She shook her head, laughing hollowly. “Ah, that will never change. I’ll always manage to get myself into barely real situations. Whether it’s falling off a bridge, being punched by a book, or even as far back as when I got myself stuck in that tree, you know I’ll find an even weirder one to top the last.”

You know, I’m thirty today. Seems so old to my eyes, then again most younger people these days end up married around half my age. Leastways, they did back when I was that age. Seems more and more folk are shacking up and not marrying at all or they’re waiting until they’re older. Times change quickly, it seems. Folk who travel from the South and from the East bring dark words and stories with them. It’s becoming more dangerous around even Bree-land. It’s worrisome, but what can I do? I’m a simple wood carver with a serious case of bad luck.” A memory struck her and she stopped speaking. Slowly exhaling, she brought her hand from the flower down to the grass and ran her fingers through it as if it were hair.

After a few moments of reminiscing, she laughed aloud. It was a quiet, hollow laugh, but an audible one nonetheless. “I met a peculiar young lady a while back, she shacked up with a right git. He managed to break her heart and finally let her go, but I feel so bad for her. You know, I’m almost old enough to be her mother. That’s a bit of a concerning thought, I think. She’s a sweet girl, I hope she ends up happier than she is now. She’s from Gondor, you know. Lots of people seem to be coming from Gondor recently, or leastways, I seem to be meeting them all recently. I wonder how many of them came to escape the dark talk.”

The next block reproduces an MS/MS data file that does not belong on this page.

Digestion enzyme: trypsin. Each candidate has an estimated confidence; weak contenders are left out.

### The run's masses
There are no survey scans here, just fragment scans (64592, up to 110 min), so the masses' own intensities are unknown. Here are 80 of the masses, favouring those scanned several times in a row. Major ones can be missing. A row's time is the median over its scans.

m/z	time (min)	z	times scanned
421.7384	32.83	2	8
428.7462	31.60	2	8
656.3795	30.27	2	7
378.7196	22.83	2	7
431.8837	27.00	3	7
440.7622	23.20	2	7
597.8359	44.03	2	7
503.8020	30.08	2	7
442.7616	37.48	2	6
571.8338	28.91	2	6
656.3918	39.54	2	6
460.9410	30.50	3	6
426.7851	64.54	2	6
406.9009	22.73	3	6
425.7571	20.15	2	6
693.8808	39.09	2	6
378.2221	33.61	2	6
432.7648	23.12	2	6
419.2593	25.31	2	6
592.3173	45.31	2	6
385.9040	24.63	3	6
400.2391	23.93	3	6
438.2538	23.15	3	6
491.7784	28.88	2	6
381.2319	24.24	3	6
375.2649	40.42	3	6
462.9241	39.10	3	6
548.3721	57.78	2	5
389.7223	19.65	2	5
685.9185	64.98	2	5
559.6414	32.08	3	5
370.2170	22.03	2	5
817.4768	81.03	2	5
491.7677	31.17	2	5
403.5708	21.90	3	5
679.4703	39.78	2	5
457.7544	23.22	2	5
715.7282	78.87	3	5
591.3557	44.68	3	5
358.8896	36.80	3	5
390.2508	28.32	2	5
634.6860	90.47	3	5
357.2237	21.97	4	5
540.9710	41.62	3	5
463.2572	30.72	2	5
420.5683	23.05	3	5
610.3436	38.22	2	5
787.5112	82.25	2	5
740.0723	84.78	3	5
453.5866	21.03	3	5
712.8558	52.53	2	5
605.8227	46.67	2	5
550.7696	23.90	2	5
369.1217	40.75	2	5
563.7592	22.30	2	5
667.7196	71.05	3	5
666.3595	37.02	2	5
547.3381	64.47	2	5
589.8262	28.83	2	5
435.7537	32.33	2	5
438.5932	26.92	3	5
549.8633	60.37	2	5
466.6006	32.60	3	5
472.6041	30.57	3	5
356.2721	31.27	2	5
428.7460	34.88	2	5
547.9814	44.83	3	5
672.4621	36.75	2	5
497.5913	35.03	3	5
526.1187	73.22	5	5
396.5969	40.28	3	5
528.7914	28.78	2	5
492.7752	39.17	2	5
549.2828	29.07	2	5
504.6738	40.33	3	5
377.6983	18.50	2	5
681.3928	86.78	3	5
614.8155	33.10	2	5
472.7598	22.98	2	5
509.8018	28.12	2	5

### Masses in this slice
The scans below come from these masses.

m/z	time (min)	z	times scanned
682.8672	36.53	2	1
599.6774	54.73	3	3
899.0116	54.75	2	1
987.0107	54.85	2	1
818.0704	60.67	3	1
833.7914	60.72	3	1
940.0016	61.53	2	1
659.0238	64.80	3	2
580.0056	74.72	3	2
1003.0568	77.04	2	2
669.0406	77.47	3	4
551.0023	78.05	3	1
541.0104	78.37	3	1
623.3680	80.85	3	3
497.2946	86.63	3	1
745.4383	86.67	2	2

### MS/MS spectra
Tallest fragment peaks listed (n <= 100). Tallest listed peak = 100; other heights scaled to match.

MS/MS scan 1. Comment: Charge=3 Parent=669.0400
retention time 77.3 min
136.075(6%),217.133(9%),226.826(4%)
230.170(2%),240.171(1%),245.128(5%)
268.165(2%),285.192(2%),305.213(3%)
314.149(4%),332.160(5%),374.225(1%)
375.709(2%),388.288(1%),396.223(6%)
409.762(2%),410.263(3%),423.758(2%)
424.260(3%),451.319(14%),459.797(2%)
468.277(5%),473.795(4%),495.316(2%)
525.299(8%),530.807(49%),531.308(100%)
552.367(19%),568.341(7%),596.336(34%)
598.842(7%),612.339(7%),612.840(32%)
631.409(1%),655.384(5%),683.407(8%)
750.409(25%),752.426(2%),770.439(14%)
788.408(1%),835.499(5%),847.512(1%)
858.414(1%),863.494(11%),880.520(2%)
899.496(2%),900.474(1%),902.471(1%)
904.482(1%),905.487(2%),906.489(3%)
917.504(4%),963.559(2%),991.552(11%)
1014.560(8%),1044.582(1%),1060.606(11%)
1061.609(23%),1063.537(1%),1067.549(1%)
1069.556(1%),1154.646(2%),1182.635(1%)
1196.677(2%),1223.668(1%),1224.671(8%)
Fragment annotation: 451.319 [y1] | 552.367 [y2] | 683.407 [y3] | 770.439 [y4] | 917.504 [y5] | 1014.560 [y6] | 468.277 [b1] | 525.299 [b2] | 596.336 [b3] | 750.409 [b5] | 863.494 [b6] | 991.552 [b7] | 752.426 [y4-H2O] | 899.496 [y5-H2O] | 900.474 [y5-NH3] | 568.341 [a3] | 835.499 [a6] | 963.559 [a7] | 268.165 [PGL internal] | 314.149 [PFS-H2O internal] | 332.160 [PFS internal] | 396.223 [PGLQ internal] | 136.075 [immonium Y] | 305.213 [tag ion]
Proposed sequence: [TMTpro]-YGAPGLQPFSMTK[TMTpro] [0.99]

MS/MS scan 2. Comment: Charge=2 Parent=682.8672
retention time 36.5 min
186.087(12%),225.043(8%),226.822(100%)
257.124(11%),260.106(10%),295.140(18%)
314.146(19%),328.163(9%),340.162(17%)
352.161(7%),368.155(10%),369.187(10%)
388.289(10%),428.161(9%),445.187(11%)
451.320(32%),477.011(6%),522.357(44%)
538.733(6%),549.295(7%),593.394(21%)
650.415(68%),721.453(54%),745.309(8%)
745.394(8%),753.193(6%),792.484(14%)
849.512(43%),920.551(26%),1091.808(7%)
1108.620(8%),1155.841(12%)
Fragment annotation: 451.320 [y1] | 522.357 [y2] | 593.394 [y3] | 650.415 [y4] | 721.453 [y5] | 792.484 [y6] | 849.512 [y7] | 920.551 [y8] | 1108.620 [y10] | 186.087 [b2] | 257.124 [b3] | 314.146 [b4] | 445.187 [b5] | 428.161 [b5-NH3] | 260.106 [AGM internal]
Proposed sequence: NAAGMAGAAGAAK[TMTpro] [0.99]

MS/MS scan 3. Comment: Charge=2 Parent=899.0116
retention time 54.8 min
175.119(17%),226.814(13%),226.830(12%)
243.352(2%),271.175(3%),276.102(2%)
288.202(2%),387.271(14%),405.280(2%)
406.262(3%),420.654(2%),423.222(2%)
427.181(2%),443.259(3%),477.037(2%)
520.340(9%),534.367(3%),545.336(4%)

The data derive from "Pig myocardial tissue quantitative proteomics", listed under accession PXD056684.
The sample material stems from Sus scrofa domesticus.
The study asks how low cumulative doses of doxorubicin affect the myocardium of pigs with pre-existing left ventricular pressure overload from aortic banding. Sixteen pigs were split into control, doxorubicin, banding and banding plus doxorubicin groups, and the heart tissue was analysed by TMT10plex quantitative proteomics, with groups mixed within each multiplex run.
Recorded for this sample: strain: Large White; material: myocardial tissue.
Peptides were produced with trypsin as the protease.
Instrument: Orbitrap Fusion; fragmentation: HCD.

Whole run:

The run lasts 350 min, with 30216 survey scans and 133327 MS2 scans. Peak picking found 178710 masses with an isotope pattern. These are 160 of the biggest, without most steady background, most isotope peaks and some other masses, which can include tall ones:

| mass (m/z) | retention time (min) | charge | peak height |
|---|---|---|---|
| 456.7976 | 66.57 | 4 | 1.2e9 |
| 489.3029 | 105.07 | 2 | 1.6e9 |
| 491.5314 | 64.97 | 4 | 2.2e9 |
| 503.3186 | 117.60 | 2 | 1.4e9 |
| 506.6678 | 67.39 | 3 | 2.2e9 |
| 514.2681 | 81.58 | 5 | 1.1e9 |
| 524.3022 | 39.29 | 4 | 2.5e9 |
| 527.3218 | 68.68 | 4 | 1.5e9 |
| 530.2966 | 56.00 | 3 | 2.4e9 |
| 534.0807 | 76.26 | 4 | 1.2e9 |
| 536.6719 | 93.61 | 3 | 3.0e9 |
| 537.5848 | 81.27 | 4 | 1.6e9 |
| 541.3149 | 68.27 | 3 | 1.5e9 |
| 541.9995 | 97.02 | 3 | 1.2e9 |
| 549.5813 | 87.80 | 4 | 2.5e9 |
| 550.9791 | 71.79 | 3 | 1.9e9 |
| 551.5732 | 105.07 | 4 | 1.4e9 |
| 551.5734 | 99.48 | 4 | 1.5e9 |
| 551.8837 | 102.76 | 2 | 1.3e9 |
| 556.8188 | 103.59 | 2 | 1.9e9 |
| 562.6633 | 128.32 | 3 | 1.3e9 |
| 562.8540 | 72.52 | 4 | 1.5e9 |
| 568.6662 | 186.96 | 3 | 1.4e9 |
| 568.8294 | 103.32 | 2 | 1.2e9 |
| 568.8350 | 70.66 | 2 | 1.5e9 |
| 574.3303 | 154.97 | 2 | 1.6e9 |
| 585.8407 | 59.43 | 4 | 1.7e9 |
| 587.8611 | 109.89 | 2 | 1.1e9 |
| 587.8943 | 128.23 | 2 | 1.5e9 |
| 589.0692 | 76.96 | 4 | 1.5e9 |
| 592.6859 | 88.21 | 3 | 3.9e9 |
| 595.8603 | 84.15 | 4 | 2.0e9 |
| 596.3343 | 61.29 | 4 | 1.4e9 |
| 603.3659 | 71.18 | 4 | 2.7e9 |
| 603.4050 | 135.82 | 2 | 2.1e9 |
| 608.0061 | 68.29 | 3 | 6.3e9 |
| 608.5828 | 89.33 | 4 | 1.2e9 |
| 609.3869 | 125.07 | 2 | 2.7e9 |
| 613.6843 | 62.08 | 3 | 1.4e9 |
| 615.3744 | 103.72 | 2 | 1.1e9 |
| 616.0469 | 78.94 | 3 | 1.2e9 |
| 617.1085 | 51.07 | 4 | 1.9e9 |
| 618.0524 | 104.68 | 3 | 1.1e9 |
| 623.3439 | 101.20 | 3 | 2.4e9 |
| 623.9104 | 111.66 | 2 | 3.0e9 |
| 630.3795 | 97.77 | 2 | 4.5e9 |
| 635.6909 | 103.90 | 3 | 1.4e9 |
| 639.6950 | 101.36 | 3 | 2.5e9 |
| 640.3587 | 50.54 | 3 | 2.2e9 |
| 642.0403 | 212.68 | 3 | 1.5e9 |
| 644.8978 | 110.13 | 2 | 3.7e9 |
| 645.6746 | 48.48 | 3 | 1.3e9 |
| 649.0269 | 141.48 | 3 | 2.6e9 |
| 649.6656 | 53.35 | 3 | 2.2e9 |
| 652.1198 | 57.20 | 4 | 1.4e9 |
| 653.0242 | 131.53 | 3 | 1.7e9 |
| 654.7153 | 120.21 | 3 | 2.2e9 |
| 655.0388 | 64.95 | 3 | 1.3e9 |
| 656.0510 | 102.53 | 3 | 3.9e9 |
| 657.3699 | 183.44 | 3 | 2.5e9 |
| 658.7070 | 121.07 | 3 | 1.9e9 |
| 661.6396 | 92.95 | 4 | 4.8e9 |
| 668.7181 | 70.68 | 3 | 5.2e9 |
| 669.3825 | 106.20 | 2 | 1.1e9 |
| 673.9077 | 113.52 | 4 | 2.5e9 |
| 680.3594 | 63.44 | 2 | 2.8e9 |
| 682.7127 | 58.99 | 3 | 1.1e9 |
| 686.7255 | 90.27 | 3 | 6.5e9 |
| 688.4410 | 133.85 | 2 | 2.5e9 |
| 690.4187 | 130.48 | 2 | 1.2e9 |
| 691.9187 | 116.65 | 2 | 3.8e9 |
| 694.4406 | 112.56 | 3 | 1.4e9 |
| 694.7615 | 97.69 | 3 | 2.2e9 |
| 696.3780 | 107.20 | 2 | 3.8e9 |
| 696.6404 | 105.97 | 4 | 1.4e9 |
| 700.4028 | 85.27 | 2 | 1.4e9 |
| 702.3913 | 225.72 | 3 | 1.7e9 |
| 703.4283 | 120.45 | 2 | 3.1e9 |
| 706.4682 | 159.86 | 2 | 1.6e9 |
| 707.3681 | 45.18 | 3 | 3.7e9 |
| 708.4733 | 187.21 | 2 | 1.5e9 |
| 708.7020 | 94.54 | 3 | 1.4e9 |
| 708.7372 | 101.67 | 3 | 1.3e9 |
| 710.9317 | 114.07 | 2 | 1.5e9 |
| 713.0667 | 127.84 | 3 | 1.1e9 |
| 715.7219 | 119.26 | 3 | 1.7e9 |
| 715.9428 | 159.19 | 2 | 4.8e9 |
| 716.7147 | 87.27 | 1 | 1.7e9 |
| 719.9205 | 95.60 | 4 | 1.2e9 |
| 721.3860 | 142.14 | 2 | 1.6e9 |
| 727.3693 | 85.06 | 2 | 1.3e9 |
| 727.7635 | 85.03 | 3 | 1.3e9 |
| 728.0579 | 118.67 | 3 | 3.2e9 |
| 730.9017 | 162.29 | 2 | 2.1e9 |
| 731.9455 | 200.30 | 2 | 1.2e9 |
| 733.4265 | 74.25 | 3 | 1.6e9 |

Twisting a blade of grass, she sat in silence. Minutes passed, no sound echoing through the cemetery but the a bird singing and her breathing. Eventually she looked up, a sad smile on her face. “I wish you could meet him. I think you’d like him. I hope you’d like him. Grams said you went to Gondor once, for some trade, a long time ago. You two would have some interesting stories to share, I think. At least, I hope. It’s hard not to have you or Grams here to talk with about it. You taught me to always follow my heart, so that I wouldn’t miss anything in life. Now I’ve found someone patient and sweet that actually cares about me, and you can’t even meet him. He’s got a large family, far away. I’m a bit jealous, to tell the truth. It’s not fair that I’d…well, hopefully I’d get to meet them one day, and he can’t meet anyone who’s known me as family. Ah, listen to me. I’m just nervous.”